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Five Growing Health Care Careers That Might Be Right for You

Sep 23, 2010

Interested in health care but daunted by the prospect of medical school? Don't worry, there are many other career options in health care - one of the fastest growing industries in the U.S. While nursing is one of the most popular alternatives to becoming a physician or surgeon, there are a host of other options. Read on to discover five fast-growing health care careers that may interest you.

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Home Health Care Worker

1. Home Health Aide

Home health aides provide one-on-one assistance to the elderly and to people who are disabled, chronically ill or mentally impaired. Aides go into their clients' homes or residential facilities to provide day-to-day health care and complete basic household tasks. They may also offer advice to patients and their families on maintaining nutrition, cleanliness and housekeeping.

  • Projected employment growth: 69% between 2010 and 2020
  • 2012 median salary: $20,820
  • Education & training: There's no degree requirement for home health aides, and training requirements vary from state to state. However, anyone who works for a company or agency that is reimbursed through Medicaid or Medicare must complete a basic training program and pass a competency exam.

Physican

2. Physician Assistant

Being a physician assistant, or PA, is almost like becoming a doctor without spending 4-10 years in medical school. PAs share many responsibilities with doctors - including diagnostic, therapeutic and preventative health services - but complete them under the supervision of a physician. Duties may include taking medical histories, examining patients, ordering lab tests, treating minor injuries and even ordering and carrying out basic therapy. Although they may have some managerial duties, PAs are not typically required to perform clerical tasks.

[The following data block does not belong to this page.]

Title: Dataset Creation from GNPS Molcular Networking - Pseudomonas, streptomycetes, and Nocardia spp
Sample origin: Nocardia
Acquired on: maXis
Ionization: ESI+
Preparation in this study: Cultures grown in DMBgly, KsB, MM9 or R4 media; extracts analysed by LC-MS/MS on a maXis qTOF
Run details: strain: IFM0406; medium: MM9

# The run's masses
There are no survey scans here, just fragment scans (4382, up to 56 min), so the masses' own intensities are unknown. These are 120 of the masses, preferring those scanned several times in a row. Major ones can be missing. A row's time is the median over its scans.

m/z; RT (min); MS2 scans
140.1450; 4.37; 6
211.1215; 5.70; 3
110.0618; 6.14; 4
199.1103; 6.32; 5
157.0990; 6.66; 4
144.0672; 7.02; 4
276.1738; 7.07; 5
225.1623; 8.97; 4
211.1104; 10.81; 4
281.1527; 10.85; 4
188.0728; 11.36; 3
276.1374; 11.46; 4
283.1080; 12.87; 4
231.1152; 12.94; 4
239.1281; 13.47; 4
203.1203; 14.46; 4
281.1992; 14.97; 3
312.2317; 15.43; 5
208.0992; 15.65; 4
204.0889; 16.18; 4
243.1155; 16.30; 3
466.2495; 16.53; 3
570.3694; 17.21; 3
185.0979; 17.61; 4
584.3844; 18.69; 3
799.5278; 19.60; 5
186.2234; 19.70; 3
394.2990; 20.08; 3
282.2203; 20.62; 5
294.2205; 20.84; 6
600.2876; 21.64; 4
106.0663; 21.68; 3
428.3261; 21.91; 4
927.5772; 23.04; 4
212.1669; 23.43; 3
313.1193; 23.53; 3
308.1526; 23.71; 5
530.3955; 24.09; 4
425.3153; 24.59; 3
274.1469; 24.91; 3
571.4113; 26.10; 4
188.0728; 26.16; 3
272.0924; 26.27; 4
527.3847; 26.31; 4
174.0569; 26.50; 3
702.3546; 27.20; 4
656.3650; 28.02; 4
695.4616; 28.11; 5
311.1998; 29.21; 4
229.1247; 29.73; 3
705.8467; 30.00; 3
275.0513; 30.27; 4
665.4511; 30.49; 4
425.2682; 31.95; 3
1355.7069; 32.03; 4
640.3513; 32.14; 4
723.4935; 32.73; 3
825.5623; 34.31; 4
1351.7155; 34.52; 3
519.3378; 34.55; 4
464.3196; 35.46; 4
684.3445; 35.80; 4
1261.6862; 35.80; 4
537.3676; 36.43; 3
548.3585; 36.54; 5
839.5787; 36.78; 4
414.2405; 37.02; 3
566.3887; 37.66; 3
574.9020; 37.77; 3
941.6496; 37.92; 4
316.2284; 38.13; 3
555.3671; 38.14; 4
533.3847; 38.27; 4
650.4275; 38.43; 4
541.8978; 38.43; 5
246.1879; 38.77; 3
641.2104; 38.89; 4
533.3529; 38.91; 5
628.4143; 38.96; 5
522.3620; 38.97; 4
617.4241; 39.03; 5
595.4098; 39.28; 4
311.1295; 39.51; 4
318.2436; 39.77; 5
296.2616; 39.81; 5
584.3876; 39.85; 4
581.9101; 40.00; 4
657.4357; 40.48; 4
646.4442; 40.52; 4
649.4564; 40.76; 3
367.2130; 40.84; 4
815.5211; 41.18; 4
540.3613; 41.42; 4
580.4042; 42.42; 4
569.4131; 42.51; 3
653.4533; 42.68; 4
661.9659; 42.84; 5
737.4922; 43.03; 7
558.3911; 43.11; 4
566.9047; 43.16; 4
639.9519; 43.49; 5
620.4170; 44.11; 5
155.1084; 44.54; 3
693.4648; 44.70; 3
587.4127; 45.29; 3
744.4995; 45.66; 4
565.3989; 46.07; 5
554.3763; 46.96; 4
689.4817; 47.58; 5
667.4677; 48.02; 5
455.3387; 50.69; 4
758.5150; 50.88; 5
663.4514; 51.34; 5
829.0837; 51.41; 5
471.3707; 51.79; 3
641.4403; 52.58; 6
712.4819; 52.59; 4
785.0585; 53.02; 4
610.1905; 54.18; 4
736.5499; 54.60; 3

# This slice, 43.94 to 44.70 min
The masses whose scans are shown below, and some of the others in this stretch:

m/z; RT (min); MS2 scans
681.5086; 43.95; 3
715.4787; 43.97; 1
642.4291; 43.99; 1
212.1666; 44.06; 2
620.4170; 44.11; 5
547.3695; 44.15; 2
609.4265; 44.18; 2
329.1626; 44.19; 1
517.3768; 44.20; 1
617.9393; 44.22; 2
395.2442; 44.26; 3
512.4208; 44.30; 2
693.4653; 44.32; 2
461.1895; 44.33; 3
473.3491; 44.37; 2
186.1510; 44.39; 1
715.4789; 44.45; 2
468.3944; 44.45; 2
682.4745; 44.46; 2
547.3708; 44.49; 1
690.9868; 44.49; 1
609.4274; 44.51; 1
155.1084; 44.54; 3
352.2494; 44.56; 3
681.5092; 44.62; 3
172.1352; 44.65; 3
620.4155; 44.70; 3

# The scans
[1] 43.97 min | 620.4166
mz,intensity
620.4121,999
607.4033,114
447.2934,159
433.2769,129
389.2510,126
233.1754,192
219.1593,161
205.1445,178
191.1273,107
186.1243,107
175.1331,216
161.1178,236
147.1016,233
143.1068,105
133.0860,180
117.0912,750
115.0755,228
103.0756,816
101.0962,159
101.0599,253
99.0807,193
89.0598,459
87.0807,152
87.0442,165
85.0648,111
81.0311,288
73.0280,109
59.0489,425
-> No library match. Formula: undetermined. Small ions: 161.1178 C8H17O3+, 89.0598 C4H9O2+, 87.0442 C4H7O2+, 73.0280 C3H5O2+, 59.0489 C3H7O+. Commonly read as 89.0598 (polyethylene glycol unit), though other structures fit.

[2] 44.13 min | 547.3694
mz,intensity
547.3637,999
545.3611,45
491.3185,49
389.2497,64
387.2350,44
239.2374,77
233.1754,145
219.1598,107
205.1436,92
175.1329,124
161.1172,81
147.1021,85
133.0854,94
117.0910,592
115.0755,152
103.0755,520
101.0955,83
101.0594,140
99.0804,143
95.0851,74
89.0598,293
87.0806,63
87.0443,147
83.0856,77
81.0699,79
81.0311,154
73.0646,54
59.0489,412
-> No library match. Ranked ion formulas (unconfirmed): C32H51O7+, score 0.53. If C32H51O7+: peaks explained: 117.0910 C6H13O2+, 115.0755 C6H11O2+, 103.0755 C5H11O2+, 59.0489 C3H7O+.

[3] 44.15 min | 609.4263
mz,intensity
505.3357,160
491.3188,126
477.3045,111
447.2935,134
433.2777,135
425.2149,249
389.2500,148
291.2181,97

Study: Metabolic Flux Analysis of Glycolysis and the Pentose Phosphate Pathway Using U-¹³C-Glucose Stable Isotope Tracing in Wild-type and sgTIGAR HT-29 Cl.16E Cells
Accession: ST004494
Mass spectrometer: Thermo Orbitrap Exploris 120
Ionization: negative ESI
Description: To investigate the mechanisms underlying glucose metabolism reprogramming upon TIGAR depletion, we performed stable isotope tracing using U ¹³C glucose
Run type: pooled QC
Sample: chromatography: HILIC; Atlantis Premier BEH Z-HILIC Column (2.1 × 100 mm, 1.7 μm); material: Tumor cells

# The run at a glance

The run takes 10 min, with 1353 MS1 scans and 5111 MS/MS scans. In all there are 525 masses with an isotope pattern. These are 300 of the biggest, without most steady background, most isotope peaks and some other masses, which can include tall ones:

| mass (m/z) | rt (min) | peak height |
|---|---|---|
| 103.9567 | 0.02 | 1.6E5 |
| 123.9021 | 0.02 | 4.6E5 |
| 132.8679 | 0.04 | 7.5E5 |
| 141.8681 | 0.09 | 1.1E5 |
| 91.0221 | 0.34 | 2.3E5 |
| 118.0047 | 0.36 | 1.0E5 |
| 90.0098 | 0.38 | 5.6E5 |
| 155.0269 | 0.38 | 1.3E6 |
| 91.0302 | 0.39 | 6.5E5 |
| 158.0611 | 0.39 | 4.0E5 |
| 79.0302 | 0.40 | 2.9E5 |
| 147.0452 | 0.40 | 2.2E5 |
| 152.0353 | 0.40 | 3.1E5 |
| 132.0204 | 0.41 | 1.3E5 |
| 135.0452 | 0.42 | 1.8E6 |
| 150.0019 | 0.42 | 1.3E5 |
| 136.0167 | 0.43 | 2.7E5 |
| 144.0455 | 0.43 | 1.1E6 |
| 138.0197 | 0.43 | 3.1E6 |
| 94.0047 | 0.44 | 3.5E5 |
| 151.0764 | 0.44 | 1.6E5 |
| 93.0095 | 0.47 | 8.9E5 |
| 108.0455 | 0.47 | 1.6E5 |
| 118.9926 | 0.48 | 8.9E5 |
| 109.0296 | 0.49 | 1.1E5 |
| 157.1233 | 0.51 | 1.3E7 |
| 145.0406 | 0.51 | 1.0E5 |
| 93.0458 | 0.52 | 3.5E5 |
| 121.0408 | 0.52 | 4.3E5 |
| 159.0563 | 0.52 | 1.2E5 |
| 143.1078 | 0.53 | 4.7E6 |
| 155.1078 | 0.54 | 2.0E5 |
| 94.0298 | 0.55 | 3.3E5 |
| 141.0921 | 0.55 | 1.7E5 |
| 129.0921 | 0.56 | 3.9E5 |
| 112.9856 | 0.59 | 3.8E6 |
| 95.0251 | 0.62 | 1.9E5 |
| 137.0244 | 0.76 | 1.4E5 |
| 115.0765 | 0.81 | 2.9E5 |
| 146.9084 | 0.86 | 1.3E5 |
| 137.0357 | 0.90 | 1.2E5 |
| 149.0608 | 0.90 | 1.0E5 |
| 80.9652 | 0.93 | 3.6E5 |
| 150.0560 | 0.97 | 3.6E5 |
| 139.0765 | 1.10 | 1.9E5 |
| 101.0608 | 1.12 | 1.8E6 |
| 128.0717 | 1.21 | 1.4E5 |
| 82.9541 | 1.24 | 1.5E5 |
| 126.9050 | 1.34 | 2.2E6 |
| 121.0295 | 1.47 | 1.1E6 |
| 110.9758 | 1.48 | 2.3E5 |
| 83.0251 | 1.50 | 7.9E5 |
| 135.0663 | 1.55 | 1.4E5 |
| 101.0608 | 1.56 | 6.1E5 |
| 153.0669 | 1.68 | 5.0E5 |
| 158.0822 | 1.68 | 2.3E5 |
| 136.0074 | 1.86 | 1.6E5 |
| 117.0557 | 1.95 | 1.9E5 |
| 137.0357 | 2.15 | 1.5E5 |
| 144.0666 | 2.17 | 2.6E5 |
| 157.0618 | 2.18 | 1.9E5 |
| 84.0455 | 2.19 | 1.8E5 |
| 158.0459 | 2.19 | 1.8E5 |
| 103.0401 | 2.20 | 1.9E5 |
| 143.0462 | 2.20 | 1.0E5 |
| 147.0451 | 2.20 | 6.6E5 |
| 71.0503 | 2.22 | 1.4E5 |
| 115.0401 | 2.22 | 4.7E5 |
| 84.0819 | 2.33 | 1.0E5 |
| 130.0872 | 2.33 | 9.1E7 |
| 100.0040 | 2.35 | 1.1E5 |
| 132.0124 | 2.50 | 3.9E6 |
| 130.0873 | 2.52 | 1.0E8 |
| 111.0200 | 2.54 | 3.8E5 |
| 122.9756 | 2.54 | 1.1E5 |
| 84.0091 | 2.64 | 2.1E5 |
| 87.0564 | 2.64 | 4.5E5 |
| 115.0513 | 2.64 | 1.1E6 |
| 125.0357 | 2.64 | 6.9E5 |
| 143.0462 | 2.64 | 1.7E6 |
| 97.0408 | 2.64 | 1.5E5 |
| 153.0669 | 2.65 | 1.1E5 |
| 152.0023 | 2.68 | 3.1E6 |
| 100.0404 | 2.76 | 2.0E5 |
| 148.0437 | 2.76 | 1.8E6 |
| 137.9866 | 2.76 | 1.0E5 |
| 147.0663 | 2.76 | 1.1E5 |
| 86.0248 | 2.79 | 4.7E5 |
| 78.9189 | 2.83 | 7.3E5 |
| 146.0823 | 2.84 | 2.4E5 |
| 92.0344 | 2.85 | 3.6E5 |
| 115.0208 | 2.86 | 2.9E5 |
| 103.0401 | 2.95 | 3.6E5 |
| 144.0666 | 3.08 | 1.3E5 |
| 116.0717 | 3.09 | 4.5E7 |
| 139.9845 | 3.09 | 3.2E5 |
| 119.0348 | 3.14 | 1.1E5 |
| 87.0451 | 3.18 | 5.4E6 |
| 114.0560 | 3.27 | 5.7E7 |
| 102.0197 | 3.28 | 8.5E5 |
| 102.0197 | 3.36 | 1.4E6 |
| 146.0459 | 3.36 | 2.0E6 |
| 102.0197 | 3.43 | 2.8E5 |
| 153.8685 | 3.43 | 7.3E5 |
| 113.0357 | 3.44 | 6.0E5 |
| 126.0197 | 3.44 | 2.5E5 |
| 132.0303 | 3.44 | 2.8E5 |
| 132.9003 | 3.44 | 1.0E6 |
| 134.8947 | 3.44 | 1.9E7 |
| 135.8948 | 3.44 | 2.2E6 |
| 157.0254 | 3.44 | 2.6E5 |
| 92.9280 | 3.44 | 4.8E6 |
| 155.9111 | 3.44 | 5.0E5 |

• Projected employment growth: 30% between 2010 and 2020
  • 2012 median salary: $90,930
  • Education & training: Physician assistants must complete a 2-year training program, after which they're required to obtain state licensure. Many, but not all, PAs have a college degree before they start training. Physician assistant programs are offered at community colleges, allied health centers and medical schools. Many military medical facilities offer PA training as well.

Medical Assistant

3. Medical Assistant

Medical assistants keep health offices of all kinds running smoothly. These professionals perform diverse clinical and administrative tasks that can vary depending on the type of practitioner for whom they work. Medical assistants at large offices may also specialize in a particular area, such as pediatrics or dentistry.

  • Projected employment growth: 31% between 2010 and 2020
  • 2012 median salary: $29,270
  • Education & training: Only a high school diploma is required in order to enter this field; on-the-job training may be provided. However, many vocational and community colleges offer 1-year certificate programs or 2-year associate's programs in medical assisting. Although postsecondary training isn't necessarily required for medical assistants, it can help you get that first job and command a higher salary.